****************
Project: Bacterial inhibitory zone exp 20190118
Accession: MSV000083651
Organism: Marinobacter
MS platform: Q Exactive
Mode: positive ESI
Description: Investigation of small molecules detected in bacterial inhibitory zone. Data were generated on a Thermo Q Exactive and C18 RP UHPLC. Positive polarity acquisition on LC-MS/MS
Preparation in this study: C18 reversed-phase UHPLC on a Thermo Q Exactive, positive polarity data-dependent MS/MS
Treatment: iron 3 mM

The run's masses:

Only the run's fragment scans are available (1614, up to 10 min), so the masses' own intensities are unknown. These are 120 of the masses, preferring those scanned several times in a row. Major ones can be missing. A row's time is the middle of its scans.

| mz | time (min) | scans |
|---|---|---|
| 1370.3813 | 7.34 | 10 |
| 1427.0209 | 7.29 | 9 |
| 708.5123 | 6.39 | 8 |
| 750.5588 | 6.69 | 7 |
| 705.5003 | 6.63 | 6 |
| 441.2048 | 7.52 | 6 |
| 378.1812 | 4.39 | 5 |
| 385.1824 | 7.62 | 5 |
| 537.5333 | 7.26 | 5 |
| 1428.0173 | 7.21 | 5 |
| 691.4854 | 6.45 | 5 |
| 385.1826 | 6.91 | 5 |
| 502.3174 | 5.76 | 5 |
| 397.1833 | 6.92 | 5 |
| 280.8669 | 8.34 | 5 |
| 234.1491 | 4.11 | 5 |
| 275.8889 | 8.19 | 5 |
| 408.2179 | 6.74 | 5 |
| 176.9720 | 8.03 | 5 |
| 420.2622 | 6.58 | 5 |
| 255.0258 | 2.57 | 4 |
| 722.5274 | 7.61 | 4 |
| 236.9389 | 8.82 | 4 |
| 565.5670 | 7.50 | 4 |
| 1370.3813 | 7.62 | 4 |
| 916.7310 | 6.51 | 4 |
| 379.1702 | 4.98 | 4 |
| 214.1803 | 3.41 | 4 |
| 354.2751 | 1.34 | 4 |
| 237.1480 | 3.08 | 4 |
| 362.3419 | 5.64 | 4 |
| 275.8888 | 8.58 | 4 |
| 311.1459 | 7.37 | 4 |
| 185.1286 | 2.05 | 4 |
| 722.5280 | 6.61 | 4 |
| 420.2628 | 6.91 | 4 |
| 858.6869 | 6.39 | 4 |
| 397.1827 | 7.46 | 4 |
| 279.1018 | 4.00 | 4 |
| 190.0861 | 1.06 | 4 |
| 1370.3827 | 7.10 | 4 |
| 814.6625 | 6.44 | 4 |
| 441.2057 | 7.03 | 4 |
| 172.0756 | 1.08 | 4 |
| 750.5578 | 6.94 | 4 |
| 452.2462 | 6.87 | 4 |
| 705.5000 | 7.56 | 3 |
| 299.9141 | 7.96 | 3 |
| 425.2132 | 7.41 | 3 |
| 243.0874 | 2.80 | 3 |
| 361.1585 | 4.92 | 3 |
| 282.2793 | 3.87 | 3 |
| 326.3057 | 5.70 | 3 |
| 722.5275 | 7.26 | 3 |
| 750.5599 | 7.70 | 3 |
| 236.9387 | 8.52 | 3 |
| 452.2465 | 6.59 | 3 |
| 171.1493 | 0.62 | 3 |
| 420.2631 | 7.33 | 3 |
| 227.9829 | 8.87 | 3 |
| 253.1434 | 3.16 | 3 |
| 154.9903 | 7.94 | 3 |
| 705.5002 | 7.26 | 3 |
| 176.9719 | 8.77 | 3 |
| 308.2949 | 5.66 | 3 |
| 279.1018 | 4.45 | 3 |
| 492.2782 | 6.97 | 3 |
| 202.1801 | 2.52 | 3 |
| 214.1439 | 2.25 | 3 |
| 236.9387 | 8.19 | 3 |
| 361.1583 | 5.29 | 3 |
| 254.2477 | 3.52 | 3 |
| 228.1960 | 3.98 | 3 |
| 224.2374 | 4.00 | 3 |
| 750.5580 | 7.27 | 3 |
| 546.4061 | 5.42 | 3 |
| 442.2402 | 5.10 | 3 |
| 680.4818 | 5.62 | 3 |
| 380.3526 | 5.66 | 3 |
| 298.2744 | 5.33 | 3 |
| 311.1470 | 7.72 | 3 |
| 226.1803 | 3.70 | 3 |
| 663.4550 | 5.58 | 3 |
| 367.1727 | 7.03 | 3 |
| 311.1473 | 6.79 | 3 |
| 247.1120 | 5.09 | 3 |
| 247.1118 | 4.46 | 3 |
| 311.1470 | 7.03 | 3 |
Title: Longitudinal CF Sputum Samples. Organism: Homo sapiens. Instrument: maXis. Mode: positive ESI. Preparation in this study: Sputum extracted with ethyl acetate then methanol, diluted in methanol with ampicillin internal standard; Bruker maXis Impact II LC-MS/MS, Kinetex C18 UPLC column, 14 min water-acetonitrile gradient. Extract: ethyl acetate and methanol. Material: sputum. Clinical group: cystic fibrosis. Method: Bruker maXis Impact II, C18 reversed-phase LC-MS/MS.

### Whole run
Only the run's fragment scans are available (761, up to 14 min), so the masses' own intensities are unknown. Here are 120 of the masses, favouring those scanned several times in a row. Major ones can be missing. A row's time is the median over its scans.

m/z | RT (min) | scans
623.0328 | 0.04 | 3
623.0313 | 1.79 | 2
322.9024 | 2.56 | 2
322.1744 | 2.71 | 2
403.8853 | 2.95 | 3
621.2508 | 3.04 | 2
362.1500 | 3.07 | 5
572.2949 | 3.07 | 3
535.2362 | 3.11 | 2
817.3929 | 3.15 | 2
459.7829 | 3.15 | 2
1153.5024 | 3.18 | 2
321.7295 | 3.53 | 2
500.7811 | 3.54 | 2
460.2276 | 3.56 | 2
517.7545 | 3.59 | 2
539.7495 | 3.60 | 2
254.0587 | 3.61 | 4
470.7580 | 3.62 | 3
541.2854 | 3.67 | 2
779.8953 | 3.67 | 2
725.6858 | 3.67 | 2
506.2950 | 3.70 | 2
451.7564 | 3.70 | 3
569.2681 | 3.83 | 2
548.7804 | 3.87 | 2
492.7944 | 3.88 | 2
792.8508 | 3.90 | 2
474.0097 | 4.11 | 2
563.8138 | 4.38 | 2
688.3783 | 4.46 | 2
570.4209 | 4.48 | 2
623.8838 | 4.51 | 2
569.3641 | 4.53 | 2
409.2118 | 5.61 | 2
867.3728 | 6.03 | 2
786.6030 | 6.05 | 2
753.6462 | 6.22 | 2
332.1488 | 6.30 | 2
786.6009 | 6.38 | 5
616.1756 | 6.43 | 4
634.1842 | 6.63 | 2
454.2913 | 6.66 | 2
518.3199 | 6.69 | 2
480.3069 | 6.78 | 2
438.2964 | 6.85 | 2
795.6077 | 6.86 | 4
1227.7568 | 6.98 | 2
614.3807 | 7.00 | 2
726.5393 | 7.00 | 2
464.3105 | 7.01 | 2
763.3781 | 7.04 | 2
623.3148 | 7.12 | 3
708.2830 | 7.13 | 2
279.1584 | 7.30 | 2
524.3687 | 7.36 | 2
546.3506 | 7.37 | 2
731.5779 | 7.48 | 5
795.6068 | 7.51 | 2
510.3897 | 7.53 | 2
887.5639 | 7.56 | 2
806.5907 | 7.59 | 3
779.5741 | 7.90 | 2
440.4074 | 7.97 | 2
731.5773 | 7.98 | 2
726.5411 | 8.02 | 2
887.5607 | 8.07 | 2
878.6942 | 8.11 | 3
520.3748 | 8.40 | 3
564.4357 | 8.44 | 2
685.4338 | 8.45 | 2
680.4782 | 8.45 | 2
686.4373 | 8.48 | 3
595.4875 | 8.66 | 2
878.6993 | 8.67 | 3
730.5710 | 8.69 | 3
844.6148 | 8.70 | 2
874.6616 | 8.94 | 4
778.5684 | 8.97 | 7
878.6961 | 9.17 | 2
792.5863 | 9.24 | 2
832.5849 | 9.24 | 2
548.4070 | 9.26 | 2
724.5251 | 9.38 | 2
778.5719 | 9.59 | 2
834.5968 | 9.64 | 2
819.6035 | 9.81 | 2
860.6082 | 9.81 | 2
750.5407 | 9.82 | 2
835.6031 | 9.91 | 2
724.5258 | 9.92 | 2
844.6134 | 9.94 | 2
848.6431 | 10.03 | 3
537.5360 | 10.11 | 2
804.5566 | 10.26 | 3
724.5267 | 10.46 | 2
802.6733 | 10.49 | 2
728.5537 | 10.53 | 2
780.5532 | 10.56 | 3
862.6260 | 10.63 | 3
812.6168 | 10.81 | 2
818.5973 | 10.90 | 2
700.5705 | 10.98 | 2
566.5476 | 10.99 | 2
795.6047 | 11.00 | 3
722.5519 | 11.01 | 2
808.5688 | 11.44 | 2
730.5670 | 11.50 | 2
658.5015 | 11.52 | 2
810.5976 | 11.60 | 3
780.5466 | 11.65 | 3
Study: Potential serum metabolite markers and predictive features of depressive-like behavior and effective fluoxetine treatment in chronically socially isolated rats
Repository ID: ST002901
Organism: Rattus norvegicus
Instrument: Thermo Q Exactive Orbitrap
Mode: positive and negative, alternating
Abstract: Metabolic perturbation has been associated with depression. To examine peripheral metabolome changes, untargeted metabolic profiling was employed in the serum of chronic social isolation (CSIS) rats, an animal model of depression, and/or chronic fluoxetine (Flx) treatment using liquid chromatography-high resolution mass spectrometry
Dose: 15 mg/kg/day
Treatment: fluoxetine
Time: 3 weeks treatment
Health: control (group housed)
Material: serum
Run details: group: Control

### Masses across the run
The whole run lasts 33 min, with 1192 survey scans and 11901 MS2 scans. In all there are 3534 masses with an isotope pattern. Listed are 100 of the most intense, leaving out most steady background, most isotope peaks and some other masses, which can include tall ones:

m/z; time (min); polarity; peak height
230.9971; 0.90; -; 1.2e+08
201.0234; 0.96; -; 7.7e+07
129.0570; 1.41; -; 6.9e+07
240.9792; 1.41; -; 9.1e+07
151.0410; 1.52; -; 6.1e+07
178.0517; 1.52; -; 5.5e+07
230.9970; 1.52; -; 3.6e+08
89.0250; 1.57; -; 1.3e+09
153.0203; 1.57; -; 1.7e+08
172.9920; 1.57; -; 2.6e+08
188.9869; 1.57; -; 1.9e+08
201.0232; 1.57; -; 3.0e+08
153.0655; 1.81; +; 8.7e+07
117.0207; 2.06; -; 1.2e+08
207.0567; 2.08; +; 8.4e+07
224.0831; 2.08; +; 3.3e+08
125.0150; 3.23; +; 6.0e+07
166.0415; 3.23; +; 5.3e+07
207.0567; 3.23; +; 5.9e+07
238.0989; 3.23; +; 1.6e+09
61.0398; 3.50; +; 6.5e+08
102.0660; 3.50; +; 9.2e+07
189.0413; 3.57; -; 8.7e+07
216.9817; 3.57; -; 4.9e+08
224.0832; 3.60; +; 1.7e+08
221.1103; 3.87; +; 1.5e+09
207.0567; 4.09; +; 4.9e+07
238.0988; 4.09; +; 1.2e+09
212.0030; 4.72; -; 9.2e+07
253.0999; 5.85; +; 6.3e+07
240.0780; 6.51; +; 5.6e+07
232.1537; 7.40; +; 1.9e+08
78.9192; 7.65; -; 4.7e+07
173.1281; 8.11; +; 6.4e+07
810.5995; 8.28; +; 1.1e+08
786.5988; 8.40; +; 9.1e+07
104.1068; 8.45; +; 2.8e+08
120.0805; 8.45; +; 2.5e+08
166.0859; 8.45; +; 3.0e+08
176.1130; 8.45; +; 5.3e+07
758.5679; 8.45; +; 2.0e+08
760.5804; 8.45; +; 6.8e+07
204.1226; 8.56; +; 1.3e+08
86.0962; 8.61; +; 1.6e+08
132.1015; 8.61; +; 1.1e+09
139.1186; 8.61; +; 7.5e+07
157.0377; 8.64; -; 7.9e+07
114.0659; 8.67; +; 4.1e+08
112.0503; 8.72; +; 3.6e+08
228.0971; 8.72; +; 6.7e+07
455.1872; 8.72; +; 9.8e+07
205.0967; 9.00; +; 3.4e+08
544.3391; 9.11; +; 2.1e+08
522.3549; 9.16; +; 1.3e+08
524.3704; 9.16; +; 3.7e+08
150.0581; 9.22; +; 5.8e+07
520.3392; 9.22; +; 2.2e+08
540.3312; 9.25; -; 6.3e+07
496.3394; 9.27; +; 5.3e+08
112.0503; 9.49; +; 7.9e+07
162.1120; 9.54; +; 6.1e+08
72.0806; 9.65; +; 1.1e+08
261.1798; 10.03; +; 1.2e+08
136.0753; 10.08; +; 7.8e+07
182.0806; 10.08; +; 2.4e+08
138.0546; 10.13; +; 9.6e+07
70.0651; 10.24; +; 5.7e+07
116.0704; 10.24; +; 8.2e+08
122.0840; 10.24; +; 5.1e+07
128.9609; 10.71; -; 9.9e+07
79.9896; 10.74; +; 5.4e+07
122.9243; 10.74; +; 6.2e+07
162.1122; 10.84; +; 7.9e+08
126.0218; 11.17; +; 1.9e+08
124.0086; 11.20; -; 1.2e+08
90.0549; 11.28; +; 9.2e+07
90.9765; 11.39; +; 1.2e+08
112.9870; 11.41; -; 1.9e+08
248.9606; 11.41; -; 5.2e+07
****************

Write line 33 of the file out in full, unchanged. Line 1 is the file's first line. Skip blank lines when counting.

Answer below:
| 255.0258 | 2.57 | 4 |